The steps shown complete in Fig. 3 are most useful and at the same time most durable, notwitstanding the various other kinds which have been introduced of late years, the sole merit of which, as a rule consists in novelty.
The full height of those shown is four feet six inches, which is sufficient for all requirements in the average house, but if anyone wishes for higher steps, the sizes of the timber given hereafter will be ample for anything up to ten steps, or seven and a half feet high.
The principal portion of the steps consists of the two sides A, the steps B, and the top C. The sides should
In measuring from step to step the rule must be held at right angles to the lines, as dotted line E, the distance from top to top being nine inches. At the extreme top the thickness of the top board C must be taken off the length, which gives the line F, and to this must be added the quarter of an inch as shown, being to fit into trenches made in the top to receive them. The sides must be trenched to a uniform depth of a quarter of an inch, as in Fig. 3, taking particular care not to cut deeper, or the sides will be weakened.
We now come to the steps (treads) which, owing to the top of the steps being narrower than the bottom, have all to be of different lengths. A suitable width
be about four inches wide by an inch thick, the steps the same thickness, by about five inches wide, and the top about eight inches wide.
The setting out of the side9 is the most important part, it being necessary to make the trenches in which the treads fit at such an angle that they will be level when the steps are open. The angle shown is a very suitable one, and it can be taken from the drawing.
To set out, lay the two sides flat on the bench, as in Fig. 2, and first striking the bottom level at D. Measure up from this, and strike the next one, and so on, till the top is reached. These lines represent the treads (or steps), and the thickness of these must be taken downwards, as per dotted lines, the trench being formed by cutting away the wood between.
is fifteen inches at the bottom, and twelve inches at the top. To ascertain the length of the various treads required, lay them all on edge, as in Fig. 4, and set off the above dimensions on the top and bottom, connecting these points by two bevelled lines, as G. Then square off each tread from these lines, the result being as Fig. 5.
In theory the end of each tread should be cut off slightly, but the angle required is so near a right angle that it is not worth troubling about, the nailing in of the treads making them fit in a satisfactory manner.
It is often recommended that one or more of the treads be tenoned through the sides, but this is not necessary. Nailing will hold them quite firmly, provided that the nails are driven in at various angles, as in Fig. 6, which causes the nails to hold one against the other, so that to get the sides off the nails must be bent, requiring great force.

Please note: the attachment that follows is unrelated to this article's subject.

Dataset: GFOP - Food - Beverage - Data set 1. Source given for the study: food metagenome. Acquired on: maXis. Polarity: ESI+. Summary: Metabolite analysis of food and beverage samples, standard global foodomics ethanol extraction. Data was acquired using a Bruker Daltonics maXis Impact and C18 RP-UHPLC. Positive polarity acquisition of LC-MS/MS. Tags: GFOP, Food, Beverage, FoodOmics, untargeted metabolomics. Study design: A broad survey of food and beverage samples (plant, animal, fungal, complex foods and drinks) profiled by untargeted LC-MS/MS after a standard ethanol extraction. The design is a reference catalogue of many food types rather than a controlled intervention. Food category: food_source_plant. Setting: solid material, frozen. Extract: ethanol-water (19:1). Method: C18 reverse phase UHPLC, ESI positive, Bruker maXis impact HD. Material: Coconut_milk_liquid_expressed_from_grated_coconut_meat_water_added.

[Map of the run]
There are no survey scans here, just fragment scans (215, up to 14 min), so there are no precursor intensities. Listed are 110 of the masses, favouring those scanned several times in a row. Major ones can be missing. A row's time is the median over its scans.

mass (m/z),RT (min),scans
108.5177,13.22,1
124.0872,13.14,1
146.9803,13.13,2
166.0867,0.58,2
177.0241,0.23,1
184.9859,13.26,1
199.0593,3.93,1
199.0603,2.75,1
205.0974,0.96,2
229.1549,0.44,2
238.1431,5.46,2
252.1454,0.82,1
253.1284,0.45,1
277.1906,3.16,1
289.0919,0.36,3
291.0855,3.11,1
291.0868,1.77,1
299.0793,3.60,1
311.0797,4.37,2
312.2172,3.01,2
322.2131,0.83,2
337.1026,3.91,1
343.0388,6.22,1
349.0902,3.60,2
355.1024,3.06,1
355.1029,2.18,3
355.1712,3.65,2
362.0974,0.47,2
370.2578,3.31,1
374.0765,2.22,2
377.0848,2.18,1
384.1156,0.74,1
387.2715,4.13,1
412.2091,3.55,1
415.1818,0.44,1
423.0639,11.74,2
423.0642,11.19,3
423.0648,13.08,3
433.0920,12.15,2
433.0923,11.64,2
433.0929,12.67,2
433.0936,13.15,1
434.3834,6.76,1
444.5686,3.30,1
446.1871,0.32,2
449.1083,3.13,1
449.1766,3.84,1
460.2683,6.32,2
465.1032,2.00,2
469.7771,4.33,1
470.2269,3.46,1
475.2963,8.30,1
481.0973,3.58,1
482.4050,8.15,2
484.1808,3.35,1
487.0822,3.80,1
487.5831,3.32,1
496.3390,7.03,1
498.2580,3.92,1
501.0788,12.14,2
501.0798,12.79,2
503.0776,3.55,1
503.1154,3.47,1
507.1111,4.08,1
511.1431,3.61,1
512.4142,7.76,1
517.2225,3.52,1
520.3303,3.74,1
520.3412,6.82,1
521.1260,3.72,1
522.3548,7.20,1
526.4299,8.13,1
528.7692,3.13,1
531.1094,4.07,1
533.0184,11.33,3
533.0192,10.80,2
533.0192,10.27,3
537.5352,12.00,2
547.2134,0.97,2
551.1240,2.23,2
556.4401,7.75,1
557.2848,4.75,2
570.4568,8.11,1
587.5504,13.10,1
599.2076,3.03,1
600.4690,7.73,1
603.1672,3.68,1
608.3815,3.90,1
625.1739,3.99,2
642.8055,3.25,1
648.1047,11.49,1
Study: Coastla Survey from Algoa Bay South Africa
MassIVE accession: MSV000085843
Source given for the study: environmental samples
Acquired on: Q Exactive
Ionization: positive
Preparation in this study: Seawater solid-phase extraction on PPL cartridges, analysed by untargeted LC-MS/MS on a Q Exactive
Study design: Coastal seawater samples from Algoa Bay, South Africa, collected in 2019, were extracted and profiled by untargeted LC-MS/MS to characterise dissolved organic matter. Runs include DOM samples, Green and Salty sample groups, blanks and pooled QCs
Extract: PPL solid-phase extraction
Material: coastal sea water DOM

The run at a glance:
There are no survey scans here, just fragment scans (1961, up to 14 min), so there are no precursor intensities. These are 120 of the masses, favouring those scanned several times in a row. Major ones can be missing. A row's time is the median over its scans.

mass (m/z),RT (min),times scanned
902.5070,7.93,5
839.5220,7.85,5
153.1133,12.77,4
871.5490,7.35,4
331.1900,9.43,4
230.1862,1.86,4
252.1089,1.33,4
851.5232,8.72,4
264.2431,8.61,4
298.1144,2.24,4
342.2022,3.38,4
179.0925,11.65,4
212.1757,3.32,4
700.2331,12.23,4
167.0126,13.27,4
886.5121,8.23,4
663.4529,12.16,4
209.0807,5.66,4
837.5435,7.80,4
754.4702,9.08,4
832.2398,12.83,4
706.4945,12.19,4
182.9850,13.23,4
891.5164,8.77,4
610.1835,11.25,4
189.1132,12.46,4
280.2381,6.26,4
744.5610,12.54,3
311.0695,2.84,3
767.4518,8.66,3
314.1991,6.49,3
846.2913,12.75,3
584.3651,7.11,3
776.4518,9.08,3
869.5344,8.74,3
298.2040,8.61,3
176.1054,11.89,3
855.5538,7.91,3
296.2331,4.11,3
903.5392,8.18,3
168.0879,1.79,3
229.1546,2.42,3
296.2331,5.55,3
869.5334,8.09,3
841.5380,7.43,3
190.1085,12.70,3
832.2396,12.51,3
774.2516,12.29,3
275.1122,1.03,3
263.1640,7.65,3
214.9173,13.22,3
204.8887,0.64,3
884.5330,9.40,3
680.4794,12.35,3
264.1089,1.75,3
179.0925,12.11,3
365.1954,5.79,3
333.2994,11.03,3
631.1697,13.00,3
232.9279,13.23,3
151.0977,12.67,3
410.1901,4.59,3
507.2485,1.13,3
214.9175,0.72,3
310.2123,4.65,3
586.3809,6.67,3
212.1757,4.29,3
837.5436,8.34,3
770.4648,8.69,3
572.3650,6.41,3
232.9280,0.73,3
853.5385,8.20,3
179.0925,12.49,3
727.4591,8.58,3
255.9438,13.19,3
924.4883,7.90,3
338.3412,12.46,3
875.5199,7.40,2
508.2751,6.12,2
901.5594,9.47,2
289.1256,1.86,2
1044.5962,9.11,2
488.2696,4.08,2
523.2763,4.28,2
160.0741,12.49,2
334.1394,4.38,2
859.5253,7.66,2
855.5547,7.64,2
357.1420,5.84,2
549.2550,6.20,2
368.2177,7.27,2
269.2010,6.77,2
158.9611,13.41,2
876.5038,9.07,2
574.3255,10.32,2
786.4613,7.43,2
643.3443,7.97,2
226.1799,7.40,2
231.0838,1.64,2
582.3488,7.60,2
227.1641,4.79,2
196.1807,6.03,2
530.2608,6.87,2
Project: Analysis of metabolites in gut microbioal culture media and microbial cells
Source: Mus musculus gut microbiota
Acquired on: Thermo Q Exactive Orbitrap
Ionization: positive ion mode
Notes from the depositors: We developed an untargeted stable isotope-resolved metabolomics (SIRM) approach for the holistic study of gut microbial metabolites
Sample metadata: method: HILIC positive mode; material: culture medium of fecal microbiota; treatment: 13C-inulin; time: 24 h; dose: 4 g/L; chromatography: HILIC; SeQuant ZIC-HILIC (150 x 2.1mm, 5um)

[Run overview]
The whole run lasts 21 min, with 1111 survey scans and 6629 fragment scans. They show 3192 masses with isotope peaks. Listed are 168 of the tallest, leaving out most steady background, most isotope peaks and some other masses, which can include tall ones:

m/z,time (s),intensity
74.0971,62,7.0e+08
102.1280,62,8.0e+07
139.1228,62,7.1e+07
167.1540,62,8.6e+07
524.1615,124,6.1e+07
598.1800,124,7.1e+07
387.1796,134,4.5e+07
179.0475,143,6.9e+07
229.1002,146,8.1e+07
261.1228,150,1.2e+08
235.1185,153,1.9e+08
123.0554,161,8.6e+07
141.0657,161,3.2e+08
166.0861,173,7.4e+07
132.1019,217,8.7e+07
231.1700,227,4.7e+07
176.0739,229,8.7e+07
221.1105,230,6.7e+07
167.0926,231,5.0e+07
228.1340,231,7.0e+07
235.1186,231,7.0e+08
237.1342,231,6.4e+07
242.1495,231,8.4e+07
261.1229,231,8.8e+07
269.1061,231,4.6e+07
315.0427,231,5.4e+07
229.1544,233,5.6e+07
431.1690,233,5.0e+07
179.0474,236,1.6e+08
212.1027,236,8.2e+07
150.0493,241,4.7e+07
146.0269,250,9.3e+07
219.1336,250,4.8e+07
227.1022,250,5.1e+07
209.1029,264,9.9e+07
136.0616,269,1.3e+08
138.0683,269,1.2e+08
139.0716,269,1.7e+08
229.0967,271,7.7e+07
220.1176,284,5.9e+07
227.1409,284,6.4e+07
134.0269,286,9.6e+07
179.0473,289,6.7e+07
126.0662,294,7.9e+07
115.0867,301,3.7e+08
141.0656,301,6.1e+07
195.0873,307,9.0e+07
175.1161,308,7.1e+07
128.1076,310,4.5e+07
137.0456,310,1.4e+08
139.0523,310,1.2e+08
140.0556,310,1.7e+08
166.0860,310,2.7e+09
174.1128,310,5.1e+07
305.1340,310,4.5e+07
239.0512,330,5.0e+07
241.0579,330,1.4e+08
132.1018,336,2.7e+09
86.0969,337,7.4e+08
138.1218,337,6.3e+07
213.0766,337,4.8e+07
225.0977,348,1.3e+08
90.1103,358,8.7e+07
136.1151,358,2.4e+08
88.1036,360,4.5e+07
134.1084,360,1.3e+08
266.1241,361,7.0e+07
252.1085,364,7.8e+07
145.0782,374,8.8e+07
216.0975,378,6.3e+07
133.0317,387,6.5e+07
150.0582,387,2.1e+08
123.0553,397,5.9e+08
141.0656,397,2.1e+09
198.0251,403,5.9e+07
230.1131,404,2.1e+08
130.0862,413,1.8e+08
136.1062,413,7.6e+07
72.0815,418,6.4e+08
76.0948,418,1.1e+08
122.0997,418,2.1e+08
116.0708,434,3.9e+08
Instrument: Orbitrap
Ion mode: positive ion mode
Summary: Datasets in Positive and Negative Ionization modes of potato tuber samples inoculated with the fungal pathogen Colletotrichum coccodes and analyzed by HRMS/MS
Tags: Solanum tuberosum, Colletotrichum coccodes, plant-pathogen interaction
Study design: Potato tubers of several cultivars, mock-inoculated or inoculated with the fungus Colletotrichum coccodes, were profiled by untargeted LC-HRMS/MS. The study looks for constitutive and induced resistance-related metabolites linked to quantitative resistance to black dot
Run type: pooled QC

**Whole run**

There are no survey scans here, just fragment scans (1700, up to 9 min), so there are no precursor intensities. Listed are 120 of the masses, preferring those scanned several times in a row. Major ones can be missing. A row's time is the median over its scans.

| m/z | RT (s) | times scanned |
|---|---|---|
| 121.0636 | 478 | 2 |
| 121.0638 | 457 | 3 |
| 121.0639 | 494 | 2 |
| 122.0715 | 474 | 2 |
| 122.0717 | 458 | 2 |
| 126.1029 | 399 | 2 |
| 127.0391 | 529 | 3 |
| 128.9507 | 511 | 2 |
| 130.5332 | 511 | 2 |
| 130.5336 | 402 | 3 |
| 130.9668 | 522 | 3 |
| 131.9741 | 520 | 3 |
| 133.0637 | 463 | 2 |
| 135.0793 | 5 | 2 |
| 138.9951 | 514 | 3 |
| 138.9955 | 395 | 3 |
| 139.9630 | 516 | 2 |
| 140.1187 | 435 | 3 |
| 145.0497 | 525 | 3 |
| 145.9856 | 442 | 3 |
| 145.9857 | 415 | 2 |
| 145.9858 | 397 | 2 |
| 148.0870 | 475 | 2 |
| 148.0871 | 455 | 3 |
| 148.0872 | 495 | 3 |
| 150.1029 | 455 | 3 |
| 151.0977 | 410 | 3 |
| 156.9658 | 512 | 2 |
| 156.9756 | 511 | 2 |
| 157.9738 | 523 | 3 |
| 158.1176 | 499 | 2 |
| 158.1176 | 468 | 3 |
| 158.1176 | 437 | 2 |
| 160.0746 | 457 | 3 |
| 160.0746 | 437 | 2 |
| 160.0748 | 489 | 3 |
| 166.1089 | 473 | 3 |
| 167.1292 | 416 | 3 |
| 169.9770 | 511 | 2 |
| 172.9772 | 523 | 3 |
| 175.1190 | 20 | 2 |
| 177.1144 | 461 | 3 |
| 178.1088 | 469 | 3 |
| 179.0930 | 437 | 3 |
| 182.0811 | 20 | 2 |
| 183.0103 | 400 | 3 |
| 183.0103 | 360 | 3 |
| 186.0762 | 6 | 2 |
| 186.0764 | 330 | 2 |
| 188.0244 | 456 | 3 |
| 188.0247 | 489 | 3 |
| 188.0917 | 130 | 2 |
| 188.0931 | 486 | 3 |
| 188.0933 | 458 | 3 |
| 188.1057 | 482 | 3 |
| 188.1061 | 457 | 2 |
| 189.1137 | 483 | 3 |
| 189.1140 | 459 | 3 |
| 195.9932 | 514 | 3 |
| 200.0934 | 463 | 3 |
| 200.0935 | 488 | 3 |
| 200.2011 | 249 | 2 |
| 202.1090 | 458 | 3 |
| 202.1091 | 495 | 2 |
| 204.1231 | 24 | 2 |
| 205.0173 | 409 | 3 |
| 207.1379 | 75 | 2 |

The sides being nailed to the treads, the top must next be put on, the position of the trenches in same being found by placing it on the sides and marking round them.
The back piece II is nailed to both sides and top, and should be about six inches wide, finishing off level with the sides as shown in Figs. 7 and 8.
The back legs of the steps should be made as Fig. 9, the full width is given by the steps themselves, while the length should be about six inches less than the distance from the back piece to the bottom of the sides. Suitable dimensions for the back legs are three inches wide by an inch thick for sides and bottom rail, the top rail being an inch wide.
Fig. 10 shows the two sides mortised ready for putting together, the slope of the mortises being shown by dotted lines, while the top and bottom rails are shown in Figs. 11 and 12 respectively, with tenons cut.
Fig. 13 shows the method of setting out the mortises in the sides and the tenons on the rails. The former are laid flat at the required distance between, at both top and bottom, and the latter are laid on them in their correct position, when it is easy to mark both the mortises and the shoulder lines with a certainty of getting a good fit when cut.
The back legs should be hinged to the back piece with a pair of strong flap hinges, these being shown fixed in Fig 8.
The two cords which prevent the steps opening too wide should be placed as in Fig. 1. They will then hold the back legs firmly, and will not get entangled in the steps when these are closed up. If the cords are fixed there is great strain on the latter, and the steps are never firm, owing to the bending of the sides of the back.
The writer has a pair of steps made as above, which have withstood extremly rough usage for over fifteen years and not a nail has started.